Irishman in Philadelphia: Mass protests across the US felt inevitable

Five weeks after the Black Lives Matter marches began, businesses are still boarded up

Thousands of Philadelphians rallied in front of police headquarters to demand the city defund the police  on June 13th. Photograph: Cory Clark/NurPhoto via Getty Images

Thousands of Philadelphians rallied in front of police headquarters to demand the city defund the police on June 13th. Photograph: Cory Clark/NurPhoto via Getty Images

 

On the afternoon of Saturday, May 30th, I was sitting in Rittenhouse square with a friend, enjoying the fine weather and a drink. Our entire conversation was surrounded, and almost drowned out by, the sound of sirens. I argued this was nothing new for Philadelphia, despite the week America was having. George Floyd had been killed by police in Minnesota on Monday, May 25th.

We could not believe our eyes as we stood up to go to the shop. On the corner of the opposite street, the windows of a bank were being smashed, “F*** Banks” sprayed on the remainders, and people entering to destroy the interior of the outlet. It was broad daylight, 6.30pm. I was compelled to have a closer look.

The damage to the bank was minor in comparison to what was happening elsewhere on Walnut Street. Protests against George Floyd’s killing by Minnesota Police had turned into riots. Clothes shops, phone shops and technology shops were being blitzed. Police motorbikes were set ablaze, and a Dr Marten store was burned to a crisp. Philadelphia’s commercial centre was covered in smashed glass, clothes hangers, unwanted products, and shoe boxes. On Chestnut Street, two blocks further north, a lone piano was dragged from its previous abode, some playing it in jest as they passed.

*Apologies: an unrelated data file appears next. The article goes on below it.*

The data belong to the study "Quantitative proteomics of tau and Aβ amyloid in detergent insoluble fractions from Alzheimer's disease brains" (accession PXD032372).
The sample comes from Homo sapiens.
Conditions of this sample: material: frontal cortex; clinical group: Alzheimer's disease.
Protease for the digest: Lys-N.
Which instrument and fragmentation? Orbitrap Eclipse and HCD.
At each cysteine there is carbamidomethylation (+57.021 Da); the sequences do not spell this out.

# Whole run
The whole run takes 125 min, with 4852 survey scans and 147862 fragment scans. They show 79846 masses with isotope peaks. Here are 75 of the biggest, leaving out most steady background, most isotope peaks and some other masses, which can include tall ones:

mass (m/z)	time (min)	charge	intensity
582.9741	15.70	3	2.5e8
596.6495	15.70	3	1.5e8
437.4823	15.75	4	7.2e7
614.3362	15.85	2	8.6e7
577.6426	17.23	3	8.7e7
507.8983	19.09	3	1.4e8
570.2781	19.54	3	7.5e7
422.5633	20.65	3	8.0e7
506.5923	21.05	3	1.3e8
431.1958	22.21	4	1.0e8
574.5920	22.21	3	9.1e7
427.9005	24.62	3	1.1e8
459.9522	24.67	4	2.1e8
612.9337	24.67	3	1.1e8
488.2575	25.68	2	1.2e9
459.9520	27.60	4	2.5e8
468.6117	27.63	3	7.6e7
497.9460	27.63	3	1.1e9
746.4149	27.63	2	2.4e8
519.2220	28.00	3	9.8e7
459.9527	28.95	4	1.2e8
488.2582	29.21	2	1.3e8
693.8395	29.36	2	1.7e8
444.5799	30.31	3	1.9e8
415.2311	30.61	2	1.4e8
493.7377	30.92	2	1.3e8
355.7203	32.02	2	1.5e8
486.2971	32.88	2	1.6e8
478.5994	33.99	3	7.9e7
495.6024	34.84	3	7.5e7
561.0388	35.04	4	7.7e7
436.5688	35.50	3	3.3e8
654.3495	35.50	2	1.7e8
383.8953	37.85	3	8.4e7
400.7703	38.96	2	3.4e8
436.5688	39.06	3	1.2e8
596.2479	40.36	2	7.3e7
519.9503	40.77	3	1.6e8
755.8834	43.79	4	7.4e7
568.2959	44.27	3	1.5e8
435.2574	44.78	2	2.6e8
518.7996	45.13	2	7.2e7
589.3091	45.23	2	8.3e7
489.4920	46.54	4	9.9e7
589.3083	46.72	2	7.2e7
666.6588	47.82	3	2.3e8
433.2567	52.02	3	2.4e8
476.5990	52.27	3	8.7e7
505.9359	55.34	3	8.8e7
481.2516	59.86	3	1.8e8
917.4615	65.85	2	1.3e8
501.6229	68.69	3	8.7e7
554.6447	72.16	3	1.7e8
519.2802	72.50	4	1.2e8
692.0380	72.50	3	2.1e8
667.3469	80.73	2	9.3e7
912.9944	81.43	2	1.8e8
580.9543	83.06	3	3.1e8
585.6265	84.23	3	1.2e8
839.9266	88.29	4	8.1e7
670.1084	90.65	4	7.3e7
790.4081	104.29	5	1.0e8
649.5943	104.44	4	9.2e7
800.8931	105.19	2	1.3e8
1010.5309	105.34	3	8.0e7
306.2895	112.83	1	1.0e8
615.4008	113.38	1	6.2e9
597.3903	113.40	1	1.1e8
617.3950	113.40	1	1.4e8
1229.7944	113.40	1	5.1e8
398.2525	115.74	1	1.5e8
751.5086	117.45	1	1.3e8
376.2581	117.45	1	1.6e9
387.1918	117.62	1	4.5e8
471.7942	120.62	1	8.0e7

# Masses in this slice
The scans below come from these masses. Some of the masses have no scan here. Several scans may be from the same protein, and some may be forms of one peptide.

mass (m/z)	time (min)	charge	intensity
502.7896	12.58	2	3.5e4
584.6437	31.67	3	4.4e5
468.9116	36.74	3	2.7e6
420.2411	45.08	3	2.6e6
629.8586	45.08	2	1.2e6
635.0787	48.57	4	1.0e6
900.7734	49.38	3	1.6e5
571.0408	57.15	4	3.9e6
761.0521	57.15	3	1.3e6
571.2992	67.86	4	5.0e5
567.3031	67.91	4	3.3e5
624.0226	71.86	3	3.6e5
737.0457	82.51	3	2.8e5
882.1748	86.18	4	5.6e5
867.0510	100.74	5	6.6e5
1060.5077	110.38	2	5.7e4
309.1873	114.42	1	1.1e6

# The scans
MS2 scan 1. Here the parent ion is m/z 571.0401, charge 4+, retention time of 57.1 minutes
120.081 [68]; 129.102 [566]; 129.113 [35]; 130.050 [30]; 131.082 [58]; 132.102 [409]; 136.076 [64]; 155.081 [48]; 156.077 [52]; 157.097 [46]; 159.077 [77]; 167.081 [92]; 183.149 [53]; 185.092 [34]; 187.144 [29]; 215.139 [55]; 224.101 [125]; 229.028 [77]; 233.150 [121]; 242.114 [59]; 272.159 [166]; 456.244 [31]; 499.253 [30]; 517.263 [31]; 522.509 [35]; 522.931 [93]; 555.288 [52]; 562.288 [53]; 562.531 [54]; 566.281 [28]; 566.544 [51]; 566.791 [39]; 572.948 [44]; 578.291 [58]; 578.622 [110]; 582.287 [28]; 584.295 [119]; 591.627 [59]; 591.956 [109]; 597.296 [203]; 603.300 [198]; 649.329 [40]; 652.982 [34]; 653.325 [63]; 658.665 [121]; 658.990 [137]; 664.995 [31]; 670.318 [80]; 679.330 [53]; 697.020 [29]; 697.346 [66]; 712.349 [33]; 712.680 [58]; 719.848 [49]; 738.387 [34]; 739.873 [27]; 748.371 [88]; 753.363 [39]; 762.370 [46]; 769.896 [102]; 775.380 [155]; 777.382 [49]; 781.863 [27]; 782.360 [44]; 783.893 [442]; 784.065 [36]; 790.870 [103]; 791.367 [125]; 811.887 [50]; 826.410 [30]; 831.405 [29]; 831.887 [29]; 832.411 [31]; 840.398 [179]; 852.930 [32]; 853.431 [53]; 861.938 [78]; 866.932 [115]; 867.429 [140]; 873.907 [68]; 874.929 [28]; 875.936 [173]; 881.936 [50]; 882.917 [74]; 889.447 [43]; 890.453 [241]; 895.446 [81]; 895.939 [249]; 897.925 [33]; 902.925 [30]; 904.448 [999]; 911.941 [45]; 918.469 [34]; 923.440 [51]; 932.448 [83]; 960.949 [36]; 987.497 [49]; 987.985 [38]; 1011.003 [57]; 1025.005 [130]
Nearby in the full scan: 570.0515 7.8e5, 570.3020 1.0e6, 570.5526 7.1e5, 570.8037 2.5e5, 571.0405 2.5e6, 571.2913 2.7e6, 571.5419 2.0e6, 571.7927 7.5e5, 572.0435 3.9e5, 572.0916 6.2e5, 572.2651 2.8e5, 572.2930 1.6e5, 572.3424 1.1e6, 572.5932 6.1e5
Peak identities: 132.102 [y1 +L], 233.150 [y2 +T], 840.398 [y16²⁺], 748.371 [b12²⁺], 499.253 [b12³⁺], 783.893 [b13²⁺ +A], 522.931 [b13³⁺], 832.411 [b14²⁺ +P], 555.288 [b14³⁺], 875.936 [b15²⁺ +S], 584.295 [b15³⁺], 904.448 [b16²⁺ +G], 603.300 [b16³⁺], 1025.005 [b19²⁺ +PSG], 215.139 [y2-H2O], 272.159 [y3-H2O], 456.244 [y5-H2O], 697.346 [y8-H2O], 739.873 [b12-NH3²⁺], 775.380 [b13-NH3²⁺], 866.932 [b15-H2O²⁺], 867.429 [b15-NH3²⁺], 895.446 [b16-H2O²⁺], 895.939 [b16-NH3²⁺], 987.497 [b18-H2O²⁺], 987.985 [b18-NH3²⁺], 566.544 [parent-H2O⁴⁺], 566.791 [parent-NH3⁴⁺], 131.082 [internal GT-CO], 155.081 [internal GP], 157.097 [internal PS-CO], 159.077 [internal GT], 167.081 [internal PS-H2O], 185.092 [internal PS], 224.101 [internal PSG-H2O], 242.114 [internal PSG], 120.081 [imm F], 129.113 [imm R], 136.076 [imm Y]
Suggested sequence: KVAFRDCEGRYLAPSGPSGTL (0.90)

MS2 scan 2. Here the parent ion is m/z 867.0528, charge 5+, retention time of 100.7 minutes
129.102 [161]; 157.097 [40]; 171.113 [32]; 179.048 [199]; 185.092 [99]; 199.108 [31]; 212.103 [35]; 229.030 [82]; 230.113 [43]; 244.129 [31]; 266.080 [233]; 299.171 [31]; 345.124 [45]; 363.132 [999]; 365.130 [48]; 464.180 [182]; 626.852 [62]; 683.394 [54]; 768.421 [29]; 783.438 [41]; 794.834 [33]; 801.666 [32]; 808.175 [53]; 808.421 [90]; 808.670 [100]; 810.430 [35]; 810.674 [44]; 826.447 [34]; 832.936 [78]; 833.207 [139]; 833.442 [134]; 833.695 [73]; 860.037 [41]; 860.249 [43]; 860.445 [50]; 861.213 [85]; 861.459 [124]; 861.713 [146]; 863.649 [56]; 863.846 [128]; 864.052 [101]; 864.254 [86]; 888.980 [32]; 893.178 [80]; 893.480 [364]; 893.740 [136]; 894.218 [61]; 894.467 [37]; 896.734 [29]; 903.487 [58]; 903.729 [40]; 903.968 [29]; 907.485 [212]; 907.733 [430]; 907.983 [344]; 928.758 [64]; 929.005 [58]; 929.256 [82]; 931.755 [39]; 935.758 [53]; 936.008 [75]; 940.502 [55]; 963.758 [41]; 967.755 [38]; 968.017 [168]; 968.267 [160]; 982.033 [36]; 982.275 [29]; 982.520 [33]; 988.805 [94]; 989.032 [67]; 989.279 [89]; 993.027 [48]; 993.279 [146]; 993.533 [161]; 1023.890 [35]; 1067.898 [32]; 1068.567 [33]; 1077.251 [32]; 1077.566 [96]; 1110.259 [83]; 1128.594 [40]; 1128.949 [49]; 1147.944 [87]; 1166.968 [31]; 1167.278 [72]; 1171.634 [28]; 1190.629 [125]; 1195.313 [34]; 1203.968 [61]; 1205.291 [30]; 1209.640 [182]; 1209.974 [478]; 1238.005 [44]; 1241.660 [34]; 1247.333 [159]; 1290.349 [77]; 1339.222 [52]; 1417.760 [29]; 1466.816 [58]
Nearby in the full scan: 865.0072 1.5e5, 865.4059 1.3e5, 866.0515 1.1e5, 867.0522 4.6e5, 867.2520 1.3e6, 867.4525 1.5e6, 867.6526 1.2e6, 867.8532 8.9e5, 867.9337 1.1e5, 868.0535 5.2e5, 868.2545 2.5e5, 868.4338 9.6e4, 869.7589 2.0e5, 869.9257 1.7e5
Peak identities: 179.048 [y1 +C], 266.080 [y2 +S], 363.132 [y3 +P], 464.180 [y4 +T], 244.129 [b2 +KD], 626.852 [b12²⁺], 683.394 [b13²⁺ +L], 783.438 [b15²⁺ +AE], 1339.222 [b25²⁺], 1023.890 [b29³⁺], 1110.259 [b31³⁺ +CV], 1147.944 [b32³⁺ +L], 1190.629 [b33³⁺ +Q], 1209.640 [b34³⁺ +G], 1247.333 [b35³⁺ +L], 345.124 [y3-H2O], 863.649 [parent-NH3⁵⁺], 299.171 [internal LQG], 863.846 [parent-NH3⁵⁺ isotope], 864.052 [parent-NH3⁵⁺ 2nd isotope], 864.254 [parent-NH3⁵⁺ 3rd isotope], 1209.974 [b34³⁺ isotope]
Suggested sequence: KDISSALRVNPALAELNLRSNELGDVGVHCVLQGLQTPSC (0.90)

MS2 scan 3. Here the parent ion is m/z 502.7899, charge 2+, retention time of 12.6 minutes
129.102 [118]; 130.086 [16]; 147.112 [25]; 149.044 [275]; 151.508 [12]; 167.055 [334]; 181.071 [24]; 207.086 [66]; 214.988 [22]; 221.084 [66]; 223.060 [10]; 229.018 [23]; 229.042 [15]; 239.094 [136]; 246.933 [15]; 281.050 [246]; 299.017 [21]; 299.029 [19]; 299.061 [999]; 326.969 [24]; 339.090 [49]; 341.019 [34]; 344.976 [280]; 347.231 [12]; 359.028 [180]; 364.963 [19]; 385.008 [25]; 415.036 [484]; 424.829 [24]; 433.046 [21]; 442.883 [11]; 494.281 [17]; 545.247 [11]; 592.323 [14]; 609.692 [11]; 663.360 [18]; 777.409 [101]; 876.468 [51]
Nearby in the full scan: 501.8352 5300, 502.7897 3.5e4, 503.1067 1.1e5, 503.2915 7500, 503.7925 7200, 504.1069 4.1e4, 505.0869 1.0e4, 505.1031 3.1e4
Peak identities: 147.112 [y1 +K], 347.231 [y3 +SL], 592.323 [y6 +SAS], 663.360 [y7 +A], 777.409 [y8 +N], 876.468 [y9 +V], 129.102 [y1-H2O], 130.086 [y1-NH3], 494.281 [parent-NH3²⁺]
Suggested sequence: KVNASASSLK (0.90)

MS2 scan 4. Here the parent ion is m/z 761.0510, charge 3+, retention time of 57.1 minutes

I passed unengaged police as I walked home. They were parked and looking on from a distance; they had been instructed not to deploy lethal force and to protect themselves. The rioting and looting raged on into the night and well into Sunday morning. It was accompanied by the constant sound of news helicopters floating above the city and scanning its streets for footage. Philadelphia was very much alive after two-and-a-half months of stay-at-home orders due to Covid-19. “No Justice, No Peace” was the slogan of the weekend.

That Saturday evening’s events in Philadelphia’s main commercial district were, to an extent, prompted by the location of the Frank Rizzo monument, maintaining the memory of the former, and controversial, police commissioner and mayor. Located outside the Municipal Services Building, the public made their way in this direction and they were quick to deface it.

A long-time symbol of police brutality in Philadelphia, particularly for the African-American community and the LGBTQ community, the Frank Rizzo monument has always divided public sentiment. It was removed the following Tuesday, June 2nd, under the order of local authorities, and a mural of Frank Rizzo in the Italian market district of Philadelphia did not survive the end of the week. Local government was quickly alive to the hurt and pain of its communities.